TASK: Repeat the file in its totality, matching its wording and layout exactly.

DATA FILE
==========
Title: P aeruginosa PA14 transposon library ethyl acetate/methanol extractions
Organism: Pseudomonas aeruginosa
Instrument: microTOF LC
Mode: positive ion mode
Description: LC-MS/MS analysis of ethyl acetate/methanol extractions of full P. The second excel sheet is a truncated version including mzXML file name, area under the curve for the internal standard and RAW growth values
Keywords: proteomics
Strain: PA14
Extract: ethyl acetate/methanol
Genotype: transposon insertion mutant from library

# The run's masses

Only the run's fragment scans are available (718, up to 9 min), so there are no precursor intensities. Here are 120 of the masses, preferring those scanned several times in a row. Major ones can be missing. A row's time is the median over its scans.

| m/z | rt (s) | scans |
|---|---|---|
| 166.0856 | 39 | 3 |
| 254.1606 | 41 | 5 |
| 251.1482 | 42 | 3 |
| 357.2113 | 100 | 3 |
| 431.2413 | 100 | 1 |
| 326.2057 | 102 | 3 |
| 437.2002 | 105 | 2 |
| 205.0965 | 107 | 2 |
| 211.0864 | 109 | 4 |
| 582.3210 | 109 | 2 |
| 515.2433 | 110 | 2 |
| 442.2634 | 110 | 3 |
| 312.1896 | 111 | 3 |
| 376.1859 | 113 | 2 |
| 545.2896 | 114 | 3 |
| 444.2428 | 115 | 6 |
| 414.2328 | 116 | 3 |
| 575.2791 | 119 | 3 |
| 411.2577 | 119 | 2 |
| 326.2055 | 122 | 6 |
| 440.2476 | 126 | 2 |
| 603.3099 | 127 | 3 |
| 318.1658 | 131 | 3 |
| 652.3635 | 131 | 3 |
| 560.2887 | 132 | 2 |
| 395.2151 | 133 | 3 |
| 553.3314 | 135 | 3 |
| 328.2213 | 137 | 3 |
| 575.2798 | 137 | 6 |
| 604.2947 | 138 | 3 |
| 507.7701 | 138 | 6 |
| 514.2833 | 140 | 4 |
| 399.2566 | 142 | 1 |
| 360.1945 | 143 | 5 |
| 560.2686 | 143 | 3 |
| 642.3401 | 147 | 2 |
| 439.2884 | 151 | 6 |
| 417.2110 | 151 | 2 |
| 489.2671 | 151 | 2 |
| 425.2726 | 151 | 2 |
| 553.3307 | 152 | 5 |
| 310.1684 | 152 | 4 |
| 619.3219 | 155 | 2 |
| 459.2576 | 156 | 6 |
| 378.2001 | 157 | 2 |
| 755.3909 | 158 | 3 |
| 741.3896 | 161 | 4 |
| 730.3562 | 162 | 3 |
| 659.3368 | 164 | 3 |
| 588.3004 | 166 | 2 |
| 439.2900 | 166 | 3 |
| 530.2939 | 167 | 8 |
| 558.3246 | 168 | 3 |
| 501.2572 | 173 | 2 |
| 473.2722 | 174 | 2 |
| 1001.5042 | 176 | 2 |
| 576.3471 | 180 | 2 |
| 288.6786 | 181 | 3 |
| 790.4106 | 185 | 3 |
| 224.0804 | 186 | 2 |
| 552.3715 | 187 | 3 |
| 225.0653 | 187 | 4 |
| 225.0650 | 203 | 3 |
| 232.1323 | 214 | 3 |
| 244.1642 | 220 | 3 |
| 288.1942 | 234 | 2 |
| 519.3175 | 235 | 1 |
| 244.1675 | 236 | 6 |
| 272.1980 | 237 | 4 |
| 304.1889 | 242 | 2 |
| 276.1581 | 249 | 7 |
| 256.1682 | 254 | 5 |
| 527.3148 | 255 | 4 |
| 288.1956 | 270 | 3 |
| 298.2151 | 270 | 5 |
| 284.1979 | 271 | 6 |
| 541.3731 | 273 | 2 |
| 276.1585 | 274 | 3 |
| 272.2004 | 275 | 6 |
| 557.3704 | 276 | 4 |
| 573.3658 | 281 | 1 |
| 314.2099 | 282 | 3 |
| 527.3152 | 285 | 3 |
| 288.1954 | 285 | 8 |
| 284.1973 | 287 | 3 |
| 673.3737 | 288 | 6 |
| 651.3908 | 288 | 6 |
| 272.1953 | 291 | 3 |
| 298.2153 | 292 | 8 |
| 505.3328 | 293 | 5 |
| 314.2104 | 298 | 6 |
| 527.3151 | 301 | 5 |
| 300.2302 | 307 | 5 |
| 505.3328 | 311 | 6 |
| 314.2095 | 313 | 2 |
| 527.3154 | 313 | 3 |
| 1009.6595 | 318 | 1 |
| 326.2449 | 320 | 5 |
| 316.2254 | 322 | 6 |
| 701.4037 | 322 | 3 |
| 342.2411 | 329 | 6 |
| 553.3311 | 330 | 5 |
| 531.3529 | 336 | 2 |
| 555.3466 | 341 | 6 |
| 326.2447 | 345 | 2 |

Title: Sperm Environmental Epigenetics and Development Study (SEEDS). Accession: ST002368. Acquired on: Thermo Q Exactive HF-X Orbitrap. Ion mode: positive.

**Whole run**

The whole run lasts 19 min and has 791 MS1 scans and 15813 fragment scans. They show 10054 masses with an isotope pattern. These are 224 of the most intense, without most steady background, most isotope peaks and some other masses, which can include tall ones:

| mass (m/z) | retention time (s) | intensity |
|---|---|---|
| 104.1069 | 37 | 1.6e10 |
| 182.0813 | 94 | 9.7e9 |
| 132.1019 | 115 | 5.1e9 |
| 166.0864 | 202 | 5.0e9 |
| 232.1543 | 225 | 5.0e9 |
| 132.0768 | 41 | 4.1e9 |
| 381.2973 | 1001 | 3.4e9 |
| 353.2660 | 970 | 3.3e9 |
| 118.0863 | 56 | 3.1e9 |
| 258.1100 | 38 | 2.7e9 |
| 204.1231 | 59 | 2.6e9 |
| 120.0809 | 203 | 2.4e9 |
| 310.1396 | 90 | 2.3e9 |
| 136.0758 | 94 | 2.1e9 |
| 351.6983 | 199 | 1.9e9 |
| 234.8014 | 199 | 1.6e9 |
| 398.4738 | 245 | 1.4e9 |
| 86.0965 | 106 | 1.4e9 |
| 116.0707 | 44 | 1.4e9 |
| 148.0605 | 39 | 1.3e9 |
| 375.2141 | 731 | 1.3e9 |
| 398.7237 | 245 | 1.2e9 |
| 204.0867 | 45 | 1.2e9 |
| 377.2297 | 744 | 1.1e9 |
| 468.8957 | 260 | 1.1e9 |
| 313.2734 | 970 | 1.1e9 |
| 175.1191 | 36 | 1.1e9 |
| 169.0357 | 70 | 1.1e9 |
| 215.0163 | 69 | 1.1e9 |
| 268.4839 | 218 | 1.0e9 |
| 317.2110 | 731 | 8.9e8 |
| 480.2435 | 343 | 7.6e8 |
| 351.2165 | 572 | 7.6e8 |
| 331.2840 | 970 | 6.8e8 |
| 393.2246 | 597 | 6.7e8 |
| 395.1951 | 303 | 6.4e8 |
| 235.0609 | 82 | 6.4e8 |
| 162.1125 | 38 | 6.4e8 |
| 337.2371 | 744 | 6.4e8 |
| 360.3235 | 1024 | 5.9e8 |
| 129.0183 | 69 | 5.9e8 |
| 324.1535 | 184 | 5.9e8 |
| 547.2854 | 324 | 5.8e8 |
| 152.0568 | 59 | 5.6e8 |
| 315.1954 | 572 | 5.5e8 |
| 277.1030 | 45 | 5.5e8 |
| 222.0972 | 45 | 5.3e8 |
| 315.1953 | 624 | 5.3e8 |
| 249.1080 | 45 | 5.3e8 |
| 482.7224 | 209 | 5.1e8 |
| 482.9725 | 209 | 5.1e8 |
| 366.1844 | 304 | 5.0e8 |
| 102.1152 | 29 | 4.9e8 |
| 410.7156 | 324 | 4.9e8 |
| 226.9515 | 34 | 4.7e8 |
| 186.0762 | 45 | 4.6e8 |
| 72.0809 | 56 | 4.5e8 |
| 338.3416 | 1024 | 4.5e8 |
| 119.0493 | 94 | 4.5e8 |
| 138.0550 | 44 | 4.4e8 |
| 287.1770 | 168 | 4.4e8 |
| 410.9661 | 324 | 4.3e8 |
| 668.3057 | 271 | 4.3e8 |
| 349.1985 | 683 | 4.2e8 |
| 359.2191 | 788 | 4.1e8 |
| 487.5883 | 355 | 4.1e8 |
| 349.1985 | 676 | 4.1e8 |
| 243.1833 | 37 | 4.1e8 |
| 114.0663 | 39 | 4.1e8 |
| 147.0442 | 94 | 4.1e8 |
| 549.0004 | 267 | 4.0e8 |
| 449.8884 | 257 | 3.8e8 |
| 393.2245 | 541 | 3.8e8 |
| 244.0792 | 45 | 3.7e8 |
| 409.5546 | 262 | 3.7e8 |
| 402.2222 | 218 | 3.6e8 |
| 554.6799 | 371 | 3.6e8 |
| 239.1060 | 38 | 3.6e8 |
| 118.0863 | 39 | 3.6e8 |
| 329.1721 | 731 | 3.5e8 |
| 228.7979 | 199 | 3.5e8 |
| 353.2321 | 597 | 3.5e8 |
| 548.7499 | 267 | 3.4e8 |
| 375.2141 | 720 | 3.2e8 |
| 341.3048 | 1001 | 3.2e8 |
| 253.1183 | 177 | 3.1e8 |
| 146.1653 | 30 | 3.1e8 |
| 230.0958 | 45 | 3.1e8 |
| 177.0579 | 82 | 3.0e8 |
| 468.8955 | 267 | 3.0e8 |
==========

Title: P aeruginosa PA14 transposon library ethyl acetate/methanol extractions
Organism: Pseudomonas aeruginosa
Instrument: microTOF LC
Mode: positive ion mode
Description: LC-MS/MS analysis of ethyl acetate/methanol extractions of full P. The second excel sheet is a truncated version including mzXML file name, area under the curve for the internal standard and RAW growth values
Keywords: proteomics
Strain: PA14
Extract: ethyl acetate/methanol
Genotype: transposon insertion mutant from library

# The run's masses

Only the run's fragment scans are available (718, up to 9 min), so there are no precursor intensities. Here are 120 of the masses, preferring those scanned several times in a row. Major ones can be missing. A row's time is the median over its scans.

| m/z | rt (s) | scans |
|---|---|---|
| 166.0856 | 39 | 3 |
| 254.1606 | 41 | 5 |
| 251.1482 | 42 | 3 |
| 357.2113 | 100 | 3 |
| 431.2413 | 100 | 1 |
| 326.2057 | 102 | 3 |
| 437.2002 | 105 | 2 |
| 205.0965 | 107 | 2 |
| 211.0864 | 109 | 4 |
| 582.3210 | 109 | 2 |
| 515.2433 | 110 | 2 |
| 442.2634 | 110 | 3 |
| 312.1896 | 111 | 3 |
| 376.1859 | 113 | 2 |
| 545.2896 | 114 | 3 |
| 444.2428 | 115 | 6 |
| 414.2328 | 116 | 3 |
| 575.2791 | 119 | 3 |
| 411.2577 | 119 | 2 |
| 326.2055 | 122 | 6 |
| 440.2476 | 126 | 2 |
| 603.3099 | 127 | 3 |
| 318.1658 | 131 | 3 |
| 652.3635 | 131 | 3 |
| 560.2887 | 132 | 2 |
| 395.2151 | 133 | 3 |
| 553.3314 | 135 | 3 |
| 328.2213 | 137 | 3 |
| 575.2798 | 137 | 6 |
| 604.2947 | 138 | 3 |
| 507.7701 | 138 | 6 |
| 514.2833 | 140 | 4 |
| 399.2566 | 142 | 1 |
| 360.1945 | 143 | 5 |
| 560.2686 | 143 | 3 |
| 642.3401 | 147 | 2 |
| 439.2884 | 151 | 6 |
| 417.2110 | 151 | 2 |
| 489.2671 | 151 | 2 |
| 425.2726 | 151 | 2 |
| 553.3307 | 152 | 5 |
| 310.1684 | 152 | 4 |
| 619.3219 | 155 | 2 |
| 459.2576 | 156 | 6 |
| 378.2001 | 157 | 2 |
| 755.3909 | 158 | 3 |
| 741.3896 | 161 | 4 |
| 730.3562 | 162 | 3 |
| 659.3368 | 164 | 3 |
| 588.3004 | 166 | 2 |
| 439.2900 | 166 | 3 |
| 530.2939 | 167 | 8 |
| 558.3246 | 168 | 3 |
| 501.2572 | 173 | 2 |
| 473.2722 | 174 | 2 |
| 1001.5042 | 176 | 2 |
| 576.3471 | 180 | 2 |
| 288.6786 | 181 | 3 |
| 790.4106 | 185 | 3 |
| 224.0804 | 186 | 2 |
| 552.3715 | 187 | 3 |
| 225.0653 | 187 | 4 |
| 225.0650 | 203 | 3 |
| 232.1323 | 214 | 3 |
| 244.1642 | 220 | 3 |
| 288.1942 | 234 | 2 |
| 519.3175 | 235 | 1 |
| 244.1675 | 236 | 6 |
| 272.1980 | 237 | 4 |
| 304.1889 | 242 | 2 |
| 276.1581 | 249 | 7 |
| 256.1682 | 254 | 5 |
| 527.3148 | 255 | 4 |
| 288.1956 | 270 | 3 |
| 298.2151 | 270 | 5 |
| 284.1979 | 271 | 6 |
| 541.3731 | 273 | 2 |
| 276.1585 | 274 | 3 |
| 272.2004 | 275 | 6 |
| 557.3704 | 276 | 4 |
| 573.3658 | 281 | 1 |
| 314.2099 | 282 | 3 |
| 527.3152 | 285 | 3 |
| 288.1954 | 285 | 8 |
| 284.1973 | 287 | 3 |
| 673.3737 | 288 | 6 |
| 651.3908 | 288 | 6 |
| 272.1953 | 291 | 3 |
| 298.2153 | 292 | 8 |
| 505.3328 | 293 | 5 |
| 314.2104 | 298 | 6 |
| 527.3151 | 301 | 5 |
| 300.2302 | 307 | 5 |
| 505.3328 | 311 | 6 |
| 314.2095 | 313 | 2 |
| 527.3154 | 313 | 3 |
| 1009.6595 | 318 | 1 |
| 326.2449 | 320 | 5 |
| 316.2254 | 322 | 6 |
| 701.4037 | 322 | 3 |
| 342.2411 | 329 | 6 |
| 553.3311 | 330 | 5 |
| 531.3529 | 336 | 2 |
| 555.3466 | 341 | 6 |
| 326.2447 | 345 | 2 |

Title: Sperm Environmental Epigenetics and Development Study (SEEDS). Accession: ST002368. Acquired on: Thermo Q Exactive HF-X Orbitrap. Ion mode: positive.

**Whole run**

The whole run lasts 19 min and has 791 MS1 scans and 15813 fragment scans. They show 10054 masses with an isotope pattern. These are 224 of the most intense, without most steady background, most isotope peaks and some other masses, which can include tall ones:

| mass (m/z) | retention time (s) | intensity |
|---|---|---|
| 104.1069 | 37 | 1.6e10 |
| 182.0813 | 94 | 9.7e9 |
| 132.1019 | 115 | 5.1e9 |
| 166.0864 | 202 | 5.0e9 |
| 232.1543 | 225 | 5.0e9 |
| 132.0768 | 41 | 4.1e9 |
| 381.2973 | 1001 | 3.4e9 |
| 353.2660 | 970 | 3.3e9 |
| 118.0863 | 56 | 3.1e9 |
| 258.1100 | 38 | 2.7e9 |
| 204.1231 | 59 | 2.6e9 |
| 120.0809 | 203 | 2.4e9 |
| 310.1396 | 90 | 2.3e9 |
| 136.0758 | 94 | 2.1e9 |
| 351.6983 | 199 | 1.9e9 |
| 234.8014 | 199 | 1.6e9 |
| 398.4738 | 245 | 1.4e9 |
| 86.0965 | 106 | 1.4e9 |
| 116.0707 | 44 | 1.4e9 |
| 148.0605 | 39 | 1.3e9 |
| 375.2141 | 731 | 1.3e9 |
| 398.7237 | 245 | 1.2e9 |
| 204.0867 | 45 | 1.2e9 |
| 377.2297 | 744 | 1.1e9 |
| 468.8957 | 260 | 1.1e9 |
| 313.2734 | 970 | 1.1e9 |
| 175.1191 | 36 | 1.1e9 |
| 169.0357 | 70 | 1.1e9 |
| 215.0163 | 69 | 1.1e9 |
| 268.4839 | 218 | 1.0e9 |
| 317.2110 | 731 | 8.9e8 |
| 480.2435 | 343 | 7.6e8 |
| 351.2165 | 572 | 7.6e8 |
| 331.2840 | 970 | 6.8e8 |
| 393.2246 | 597 | 6.7e8 |
| 395.1951 | 303 | 6.4e8 |
| 235.0609 | 82 | 6.4e8 |
| 162.1125 | 38 | 6.4e8 |
| 337.2371 | 744 | 6.4e8 |
| 360.3235 | 1024 | 5.9e8 |
| 129.0183 | 69 | 5.9e8 |
| 324.1535 | 184 | 5.9e8 |
| 547.2854 | 324 | 5.8e8 |
| 152.0568 | 59 | 5.6e8 |
| 315.1954 | 572 | 5.5e8 |
| 277.1030 | 45 | 5.5e8 |
| 222.0972 | 45 | 5.3e8 |
| 315.1953 | 624 | 5.3e8 |
| 249.1080 | 45 | 5.3e8 |
| 482.7224 | 209 | 5.1e8 |
| 482.9725 | 209 | 5.1e8 |
| 366.1844 | 304 | 5.0e8 |
| 102.1152 | 29 | 4.9e8 |
| 410.7156 | 324 | 4.9e8 |
| 226.9515 | 34 | 4.7e8 |
| 186.0762 | 45 | 4.6e8 |
| 72.0809 | 56 | 4.5e8 |
| 338.3416 | 1024 | 4.5e8 |
| 119.0493 | 94 | 4.5e8 |
| 138.0550 | 44 | 4.4e8 |
| 287.1770 | 168 | 4.4e8 |
| 410.9661 | 324 | 4.3e8 |
| 668.3057 | 271 | 4.3e8 |
| 349.1985 | 683 | 4.2e8 |
| 359.2191 | 788 | 4.1e8 |
| 487.5883 | 355 | 4.1e8 |
| 349.1985 | 676 | 4.1e8 |
| 243.1833 | 37 | 4.1e8 |
| 114.0663 | 39 | 4.1e8 |
| 147.0442 | 94 | 4.1e8 |
| 549.0004 | 267 | 4.0e8 |
| 449.8884 | 257 | 3.8e8 |
| 393.2245 | 541 | 3.8e8 |
| 244.0792 | 45 | 3.7e8 |
| 409.5546 | 262 | 3.7e8 |
| 402.2222 | 218 | 3.6e8 |
| 554.6799 | 371 | 3.6e8 |
| 239.1060 | 38 | 3.6e8 |
| 118.0863 | 39 | 3.6e8 |
| 329.1721 | 731 | 3.5e8 |
| 228.7979 | 199 | 3.5e8 |
| 353.2321 | 597 | 3.5e8 |
| 548.7499 | 267 | 3.4e8 |
| 375.2141 | 720 | 3.2e8 |
| 341.3048 | 1001 | 3.2e8 |
| 253.1183 | 177 | 3.1e8 |
| 146.1653 | 30 | 3.1e8 |
| 230.0958 | 45 | 3.1e8 |
| 177.0579 | 82 | 3.0e8 |
| 468.8955 | 267 | 3.0e8 |